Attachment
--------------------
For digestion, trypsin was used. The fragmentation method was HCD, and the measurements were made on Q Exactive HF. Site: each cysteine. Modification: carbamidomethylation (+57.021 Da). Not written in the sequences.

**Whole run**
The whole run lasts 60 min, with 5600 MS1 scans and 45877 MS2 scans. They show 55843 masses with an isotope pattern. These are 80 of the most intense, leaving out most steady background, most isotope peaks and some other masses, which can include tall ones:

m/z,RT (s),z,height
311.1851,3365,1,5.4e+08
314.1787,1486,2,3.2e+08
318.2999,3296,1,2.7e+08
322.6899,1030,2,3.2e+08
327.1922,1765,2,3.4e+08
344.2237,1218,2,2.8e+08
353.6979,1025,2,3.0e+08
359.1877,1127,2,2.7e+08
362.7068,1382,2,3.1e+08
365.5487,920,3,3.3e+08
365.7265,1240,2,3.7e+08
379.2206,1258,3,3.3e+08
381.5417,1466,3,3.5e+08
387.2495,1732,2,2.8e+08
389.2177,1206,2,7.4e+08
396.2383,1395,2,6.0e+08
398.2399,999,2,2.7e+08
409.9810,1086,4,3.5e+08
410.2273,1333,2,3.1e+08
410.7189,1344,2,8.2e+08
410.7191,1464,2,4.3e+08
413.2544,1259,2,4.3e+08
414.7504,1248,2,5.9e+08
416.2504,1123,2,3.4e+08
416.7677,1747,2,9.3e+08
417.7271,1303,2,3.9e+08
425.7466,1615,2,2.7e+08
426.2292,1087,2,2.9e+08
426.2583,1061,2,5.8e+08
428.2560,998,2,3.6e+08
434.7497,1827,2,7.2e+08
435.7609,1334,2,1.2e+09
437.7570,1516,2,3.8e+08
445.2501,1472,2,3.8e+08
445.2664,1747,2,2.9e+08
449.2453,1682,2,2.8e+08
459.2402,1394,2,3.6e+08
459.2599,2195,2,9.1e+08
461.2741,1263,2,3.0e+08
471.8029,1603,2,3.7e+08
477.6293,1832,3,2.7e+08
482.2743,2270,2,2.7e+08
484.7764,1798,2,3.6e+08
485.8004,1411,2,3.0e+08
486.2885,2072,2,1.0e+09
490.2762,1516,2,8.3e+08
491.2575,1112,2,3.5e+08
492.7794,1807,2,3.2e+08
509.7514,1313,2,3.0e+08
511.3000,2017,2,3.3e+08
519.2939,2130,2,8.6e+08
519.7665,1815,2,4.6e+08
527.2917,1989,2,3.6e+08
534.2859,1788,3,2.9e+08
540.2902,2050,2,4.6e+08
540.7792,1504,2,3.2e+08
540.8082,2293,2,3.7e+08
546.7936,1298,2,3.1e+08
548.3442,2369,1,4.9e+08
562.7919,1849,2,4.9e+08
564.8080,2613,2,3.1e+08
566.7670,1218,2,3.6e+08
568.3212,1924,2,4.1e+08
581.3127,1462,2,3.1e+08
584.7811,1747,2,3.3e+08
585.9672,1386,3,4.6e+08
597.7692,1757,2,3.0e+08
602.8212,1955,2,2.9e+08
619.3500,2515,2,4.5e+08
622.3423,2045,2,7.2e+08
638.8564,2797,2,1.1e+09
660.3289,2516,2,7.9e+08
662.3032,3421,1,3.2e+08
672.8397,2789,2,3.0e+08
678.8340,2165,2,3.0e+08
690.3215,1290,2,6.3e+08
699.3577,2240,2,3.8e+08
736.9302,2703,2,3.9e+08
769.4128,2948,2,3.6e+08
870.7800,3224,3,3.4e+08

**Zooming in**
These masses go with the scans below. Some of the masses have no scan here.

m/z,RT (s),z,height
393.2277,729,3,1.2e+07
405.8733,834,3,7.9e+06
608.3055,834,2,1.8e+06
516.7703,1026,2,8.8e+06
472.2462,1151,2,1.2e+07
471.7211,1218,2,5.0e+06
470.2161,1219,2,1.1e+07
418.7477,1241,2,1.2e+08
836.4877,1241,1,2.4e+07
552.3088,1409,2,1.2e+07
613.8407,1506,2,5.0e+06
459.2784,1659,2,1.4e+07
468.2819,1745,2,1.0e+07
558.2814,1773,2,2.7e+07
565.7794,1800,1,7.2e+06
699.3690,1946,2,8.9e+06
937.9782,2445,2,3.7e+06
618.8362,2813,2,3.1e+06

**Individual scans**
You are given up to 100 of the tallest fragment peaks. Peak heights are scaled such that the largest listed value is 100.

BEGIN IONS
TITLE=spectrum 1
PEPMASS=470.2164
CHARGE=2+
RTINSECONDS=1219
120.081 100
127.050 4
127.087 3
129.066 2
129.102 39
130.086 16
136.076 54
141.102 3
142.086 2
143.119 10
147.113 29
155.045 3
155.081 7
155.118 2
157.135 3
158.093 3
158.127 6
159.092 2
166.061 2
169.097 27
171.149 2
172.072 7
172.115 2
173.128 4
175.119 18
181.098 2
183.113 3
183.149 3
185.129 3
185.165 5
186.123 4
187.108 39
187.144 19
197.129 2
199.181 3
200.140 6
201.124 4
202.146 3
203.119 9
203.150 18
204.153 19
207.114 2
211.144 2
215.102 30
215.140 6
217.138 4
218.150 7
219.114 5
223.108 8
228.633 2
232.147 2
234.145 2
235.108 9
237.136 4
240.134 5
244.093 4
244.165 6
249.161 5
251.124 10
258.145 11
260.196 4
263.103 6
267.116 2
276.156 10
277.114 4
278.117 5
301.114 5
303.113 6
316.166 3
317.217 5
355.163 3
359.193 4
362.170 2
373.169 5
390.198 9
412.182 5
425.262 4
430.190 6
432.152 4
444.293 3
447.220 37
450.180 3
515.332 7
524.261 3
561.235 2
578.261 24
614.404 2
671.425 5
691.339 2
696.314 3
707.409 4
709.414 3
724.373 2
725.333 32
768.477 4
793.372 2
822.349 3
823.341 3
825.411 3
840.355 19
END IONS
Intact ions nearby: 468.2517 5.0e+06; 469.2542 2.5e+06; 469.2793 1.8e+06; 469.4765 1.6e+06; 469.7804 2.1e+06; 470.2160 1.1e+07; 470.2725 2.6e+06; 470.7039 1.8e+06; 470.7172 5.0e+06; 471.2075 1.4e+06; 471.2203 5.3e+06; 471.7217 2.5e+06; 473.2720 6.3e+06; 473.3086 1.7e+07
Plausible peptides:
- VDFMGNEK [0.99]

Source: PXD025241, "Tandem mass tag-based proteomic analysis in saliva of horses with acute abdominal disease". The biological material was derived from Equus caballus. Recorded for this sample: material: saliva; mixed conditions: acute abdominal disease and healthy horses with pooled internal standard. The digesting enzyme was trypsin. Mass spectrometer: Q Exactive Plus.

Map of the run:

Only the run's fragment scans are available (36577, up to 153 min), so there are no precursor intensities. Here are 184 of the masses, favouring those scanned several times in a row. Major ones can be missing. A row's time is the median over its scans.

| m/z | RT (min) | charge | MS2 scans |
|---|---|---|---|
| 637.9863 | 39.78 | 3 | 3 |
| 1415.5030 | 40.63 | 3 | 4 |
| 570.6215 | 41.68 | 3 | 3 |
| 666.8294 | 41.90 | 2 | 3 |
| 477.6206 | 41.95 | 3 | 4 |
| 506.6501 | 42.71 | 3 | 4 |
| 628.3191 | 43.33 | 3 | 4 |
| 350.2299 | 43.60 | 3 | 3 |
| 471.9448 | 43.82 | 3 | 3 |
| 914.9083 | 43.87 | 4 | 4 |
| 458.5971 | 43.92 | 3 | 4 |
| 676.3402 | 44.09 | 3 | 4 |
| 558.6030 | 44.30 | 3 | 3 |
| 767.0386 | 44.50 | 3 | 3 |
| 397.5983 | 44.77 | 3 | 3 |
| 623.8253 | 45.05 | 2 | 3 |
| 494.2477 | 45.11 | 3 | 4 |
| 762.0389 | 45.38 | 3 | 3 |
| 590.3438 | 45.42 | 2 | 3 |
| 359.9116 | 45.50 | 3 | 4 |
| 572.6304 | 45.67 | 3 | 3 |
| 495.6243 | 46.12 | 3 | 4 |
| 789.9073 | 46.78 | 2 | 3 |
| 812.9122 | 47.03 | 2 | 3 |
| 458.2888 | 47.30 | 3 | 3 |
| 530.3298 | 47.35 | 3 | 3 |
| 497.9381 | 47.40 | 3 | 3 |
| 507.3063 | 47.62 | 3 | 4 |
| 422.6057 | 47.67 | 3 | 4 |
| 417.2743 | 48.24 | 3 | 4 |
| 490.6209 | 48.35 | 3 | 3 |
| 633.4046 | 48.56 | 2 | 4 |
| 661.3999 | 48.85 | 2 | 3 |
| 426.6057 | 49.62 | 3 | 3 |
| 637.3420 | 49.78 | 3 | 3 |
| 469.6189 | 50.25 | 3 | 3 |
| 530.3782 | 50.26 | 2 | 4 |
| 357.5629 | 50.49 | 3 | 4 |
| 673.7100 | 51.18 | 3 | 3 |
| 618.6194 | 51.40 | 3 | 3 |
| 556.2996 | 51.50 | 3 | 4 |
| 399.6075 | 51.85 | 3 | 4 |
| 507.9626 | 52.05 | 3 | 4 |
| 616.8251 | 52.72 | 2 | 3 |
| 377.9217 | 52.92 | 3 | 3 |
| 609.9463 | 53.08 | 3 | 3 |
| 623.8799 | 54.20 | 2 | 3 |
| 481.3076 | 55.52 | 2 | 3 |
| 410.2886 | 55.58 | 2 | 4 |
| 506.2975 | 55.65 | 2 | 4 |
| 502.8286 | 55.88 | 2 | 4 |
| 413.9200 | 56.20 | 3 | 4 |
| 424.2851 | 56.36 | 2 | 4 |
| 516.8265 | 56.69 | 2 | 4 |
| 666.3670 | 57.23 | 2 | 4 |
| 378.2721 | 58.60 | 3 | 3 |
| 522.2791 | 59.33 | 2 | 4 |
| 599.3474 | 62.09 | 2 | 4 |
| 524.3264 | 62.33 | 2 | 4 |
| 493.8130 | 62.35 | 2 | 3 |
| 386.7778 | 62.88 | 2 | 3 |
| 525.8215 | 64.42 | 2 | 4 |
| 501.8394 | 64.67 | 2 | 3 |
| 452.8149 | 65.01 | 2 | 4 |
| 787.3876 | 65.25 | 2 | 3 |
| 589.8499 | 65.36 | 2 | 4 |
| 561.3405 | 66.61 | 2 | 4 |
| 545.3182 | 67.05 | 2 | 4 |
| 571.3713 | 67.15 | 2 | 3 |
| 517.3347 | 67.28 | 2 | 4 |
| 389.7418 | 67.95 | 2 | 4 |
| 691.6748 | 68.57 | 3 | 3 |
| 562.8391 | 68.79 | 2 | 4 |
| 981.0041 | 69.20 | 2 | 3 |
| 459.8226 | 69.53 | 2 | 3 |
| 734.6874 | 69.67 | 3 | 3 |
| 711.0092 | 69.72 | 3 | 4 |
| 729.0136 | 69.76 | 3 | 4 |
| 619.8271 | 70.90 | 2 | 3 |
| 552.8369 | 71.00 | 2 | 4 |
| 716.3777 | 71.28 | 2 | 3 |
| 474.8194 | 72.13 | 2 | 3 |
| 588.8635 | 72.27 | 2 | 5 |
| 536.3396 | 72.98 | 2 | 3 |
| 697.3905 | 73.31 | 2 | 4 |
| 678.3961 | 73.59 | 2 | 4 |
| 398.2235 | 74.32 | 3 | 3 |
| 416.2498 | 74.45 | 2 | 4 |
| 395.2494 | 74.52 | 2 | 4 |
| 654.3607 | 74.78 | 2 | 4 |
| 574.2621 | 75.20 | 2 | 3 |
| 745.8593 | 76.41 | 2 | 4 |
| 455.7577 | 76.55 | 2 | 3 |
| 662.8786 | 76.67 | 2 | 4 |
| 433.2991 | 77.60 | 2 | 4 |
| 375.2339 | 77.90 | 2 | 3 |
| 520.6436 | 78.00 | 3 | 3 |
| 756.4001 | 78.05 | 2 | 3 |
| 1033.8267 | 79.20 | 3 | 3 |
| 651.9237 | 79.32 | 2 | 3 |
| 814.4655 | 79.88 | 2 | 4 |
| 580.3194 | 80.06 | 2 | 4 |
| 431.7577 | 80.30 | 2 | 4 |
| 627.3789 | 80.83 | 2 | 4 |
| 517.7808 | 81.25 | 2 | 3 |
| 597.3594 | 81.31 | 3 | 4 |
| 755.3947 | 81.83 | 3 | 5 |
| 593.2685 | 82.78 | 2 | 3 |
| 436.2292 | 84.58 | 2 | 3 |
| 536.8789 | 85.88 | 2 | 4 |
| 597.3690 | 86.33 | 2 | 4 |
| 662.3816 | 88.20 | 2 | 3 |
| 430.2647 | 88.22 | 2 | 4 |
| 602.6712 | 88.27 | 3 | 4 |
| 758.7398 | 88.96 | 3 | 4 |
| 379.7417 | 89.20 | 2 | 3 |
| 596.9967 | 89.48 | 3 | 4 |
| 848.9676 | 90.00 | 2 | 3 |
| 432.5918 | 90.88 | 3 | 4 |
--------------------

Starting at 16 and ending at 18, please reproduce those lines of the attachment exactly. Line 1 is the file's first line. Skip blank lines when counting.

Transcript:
379.2206,1258,3,3.3e+08
381.5417,1466,3,3.5e+08
387.2495,1732,2,2.8e+08